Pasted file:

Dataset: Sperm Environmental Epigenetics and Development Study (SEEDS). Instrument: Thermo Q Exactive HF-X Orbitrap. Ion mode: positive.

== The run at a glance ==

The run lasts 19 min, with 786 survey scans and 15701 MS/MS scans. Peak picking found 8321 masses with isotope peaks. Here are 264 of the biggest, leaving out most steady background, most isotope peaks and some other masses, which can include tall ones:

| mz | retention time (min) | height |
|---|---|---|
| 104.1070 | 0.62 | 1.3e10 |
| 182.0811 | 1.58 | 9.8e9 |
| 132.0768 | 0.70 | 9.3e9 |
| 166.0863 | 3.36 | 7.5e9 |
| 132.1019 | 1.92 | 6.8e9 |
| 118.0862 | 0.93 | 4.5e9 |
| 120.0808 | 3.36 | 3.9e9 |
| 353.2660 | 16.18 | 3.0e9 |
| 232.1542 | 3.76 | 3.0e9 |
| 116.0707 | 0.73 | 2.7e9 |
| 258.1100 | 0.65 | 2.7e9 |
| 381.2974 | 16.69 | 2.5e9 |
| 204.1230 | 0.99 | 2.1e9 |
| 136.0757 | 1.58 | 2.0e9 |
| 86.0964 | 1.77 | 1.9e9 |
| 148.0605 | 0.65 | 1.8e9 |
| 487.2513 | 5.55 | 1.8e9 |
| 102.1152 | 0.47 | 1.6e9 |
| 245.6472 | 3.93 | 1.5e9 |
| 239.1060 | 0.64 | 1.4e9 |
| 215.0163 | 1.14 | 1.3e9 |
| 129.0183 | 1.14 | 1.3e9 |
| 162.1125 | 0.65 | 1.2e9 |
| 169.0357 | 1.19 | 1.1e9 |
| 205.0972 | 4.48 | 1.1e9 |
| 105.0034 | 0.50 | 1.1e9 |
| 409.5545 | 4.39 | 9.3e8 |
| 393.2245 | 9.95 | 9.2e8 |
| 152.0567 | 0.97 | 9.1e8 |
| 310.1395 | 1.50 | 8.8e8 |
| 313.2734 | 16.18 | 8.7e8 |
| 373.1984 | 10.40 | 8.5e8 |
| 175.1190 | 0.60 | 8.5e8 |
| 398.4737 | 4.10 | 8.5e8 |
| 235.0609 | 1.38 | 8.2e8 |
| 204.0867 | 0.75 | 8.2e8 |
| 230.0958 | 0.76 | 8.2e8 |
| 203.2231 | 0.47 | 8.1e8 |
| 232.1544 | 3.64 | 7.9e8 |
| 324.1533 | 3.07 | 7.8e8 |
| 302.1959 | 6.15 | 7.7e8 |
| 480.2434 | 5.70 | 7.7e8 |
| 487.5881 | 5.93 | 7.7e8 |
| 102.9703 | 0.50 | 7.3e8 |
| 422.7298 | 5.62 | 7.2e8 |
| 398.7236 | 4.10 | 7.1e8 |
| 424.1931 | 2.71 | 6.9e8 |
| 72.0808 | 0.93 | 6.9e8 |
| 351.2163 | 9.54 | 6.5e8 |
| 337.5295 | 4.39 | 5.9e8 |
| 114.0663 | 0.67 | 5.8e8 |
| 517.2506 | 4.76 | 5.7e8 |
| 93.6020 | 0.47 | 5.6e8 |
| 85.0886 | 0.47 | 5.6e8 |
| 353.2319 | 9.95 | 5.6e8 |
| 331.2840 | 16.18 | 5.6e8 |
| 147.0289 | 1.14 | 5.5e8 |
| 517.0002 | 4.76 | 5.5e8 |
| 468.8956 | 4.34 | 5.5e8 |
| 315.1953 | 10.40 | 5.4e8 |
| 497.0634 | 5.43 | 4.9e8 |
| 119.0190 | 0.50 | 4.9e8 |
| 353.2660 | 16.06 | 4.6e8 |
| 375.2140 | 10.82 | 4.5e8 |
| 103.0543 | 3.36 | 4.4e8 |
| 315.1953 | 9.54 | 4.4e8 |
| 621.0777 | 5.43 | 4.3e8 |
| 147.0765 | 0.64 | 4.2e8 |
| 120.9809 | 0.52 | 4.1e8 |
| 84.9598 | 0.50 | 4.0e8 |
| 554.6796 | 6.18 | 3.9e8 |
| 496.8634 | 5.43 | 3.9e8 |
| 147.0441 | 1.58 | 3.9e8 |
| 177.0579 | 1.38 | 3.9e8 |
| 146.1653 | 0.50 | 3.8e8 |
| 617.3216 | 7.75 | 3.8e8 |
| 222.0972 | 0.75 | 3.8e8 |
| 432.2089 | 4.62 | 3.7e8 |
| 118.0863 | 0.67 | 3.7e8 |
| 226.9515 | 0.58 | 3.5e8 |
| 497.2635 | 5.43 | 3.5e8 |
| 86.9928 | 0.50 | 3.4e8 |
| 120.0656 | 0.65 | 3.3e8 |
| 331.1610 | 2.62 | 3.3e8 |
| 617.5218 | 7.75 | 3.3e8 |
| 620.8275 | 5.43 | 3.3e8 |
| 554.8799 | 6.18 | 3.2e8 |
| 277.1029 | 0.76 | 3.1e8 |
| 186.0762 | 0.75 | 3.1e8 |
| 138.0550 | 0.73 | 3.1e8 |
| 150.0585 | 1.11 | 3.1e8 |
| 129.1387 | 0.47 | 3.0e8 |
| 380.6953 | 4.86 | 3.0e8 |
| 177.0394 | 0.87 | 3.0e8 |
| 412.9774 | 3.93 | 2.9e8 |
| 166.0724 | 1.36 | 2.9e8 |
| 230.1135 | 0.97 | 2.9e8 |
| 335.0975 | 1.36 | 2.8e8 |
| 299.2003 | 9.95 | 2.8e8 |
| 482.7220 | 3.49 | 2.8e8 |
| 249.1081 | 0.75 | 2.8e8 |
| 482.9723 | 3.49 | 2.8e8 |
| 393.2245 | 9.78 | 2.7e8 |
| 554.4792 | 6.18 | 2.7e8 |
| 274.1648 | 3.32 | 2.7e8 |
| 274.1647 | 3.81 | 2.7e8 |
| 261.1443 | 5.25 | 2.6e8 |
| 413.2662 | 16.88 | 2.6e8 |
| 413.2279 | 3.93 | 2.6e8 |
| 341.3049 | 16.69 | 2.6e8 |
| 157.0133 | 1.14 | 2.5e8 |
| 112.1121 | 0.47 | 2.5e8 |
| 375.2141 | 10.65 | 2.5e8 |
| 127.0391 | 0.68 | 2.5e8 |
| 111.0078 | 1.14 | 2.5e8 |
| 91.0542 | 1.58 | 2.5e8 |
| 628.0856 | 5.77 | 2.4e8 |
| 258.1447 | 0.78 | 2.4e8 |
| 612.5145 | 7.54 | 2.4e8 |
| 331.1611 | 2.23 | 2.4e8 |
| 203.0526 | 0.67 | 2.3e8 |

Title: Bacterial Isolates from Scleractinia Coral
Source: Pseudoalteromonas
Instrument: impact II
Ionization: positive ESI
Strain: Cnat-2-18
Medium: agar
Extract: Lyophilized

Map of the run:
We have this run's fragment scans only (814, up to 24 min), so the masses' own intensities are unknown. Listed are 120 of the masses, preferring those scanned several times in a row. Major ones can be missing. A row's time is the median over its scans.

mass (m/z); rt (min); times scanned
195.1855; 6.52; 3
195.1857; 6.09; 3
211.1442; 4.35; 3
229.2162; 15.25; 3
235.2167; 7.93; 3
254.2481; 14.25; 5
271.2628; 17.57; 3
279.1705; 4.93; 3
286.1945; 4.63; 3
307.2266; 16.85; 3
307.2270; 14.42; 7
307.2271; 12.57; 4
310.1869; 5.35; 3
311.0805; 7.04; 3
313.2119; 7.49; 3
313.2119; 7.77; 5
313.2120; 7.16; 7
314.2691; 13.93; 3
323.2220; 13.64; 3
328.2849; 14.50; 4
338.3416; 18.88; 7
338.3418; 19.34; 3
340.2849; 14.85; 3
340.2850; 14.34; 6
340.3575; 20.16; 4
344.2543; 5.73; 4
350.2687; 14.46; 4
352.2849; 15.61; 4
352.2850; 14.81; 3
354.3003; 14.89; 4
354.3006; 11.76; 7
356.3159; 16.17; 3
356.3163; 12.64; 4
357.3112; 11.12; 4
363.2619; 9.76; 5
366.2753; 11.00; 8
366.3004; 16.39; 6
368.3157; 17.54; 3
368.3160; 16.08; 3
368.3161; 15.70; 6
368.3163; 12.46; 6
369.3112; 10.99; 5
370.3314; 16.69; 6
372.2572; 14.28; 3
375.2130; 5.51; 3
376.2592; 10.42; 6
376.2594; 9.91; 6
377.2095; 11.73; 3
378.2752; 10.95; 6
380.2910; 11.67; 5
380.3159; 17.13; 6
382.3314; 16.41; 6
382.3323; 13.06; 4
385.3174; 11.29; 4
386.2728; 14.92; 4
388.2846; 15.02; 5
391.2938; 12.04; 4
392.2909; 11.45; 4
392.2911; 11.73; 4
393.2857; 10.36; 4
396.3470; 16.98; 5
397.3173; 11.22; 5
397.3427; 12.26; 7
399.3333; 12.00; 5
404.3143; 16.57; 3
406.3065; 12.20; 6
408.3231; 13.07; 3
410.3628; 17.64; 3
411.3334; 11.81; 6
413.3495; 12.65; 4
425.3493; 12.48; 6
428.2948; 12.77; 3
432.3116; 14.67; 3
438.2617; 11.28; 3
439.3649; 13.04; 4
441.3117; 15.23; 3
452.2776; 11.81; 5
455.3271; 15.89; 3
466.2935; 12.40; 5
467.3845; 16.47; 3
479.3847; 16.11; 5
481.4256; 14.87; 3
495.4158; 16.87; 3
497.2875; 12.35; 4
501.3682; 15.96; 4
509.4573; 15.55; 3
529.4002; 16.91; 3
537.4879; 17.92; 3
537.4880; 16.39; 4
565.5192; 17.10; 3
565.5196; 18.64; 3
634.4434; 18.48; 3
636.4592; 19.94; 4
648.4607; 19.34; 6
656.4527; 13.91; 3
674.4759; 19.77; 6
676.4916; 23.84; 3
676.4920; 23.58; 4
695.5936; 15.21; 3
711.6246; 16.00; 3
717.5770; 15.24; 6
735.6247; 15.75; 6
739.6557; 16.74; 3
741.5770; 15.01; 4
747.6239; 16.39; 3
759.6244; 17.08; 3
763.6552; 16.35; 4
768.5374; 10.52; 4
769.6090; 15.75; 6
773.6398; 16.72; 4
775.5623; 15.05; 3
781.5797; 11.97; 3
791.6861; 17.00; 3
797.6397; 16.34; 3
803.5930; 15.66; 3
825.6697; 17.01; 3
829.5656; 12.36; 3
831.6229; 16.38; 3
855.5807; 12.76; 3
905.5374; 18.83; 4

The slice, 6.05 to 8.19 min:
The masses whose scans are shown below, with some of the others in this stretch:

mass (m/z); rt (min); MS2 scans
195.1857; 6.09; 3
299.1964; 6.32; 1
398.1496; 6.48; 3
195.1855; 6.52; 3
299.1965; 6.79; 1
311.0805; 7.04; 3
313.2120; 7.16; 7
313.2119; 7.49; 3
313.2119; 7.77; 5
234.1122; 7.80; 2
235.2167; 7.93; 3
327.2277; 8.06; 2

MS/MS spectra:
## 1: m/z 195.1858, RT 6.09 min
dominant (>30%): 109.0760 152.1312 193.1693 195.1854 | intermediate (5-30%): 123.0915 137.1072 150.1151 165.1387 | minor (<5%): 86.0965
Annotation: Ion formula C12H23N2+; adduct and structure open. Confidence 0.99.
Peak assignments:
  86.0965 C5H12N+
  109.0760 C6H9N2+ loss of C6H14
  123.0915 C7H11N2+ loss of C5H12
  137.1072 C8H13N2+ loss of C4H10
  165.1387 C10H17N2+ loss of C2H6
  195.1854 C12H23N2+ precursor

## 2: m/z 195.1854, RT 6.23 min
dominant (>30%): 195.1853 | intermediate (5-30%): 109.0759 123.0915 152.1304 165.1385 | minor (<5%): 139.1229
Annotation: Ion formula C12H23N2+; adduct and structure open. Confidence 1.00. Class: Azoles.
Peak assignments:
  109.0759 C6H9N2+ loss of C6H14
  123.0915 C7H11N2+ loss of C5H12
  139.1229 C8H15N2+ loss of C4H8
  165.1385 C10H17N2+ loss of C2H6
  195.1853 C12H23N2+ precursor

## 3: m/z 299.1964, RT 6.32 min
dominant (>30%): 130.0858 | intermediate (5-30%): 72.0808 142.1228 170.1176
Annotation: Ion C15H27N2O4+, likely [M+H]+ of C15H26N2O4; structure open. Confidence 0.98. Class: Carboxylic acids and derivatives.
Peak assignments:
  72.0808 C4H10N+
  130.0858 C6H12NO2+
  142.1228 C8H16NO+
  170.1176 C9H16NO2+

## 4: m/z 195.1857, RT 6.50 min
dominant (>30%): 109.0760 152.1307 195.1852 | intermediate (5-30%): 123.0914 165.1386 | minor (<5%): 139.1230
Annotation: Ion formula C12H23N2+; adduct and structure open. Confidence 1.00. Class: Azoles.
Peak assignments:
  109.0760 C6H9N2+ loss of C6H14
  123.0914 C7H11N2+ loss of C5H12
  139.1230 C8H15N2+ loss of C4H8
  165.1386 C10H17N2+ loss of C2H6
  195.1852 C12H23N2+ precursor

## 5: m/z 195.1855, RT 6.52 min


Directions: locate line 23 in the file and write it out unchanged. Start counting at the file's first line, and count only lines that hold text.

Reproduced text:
| 102.1152 | 0.47 | 1.6e9 |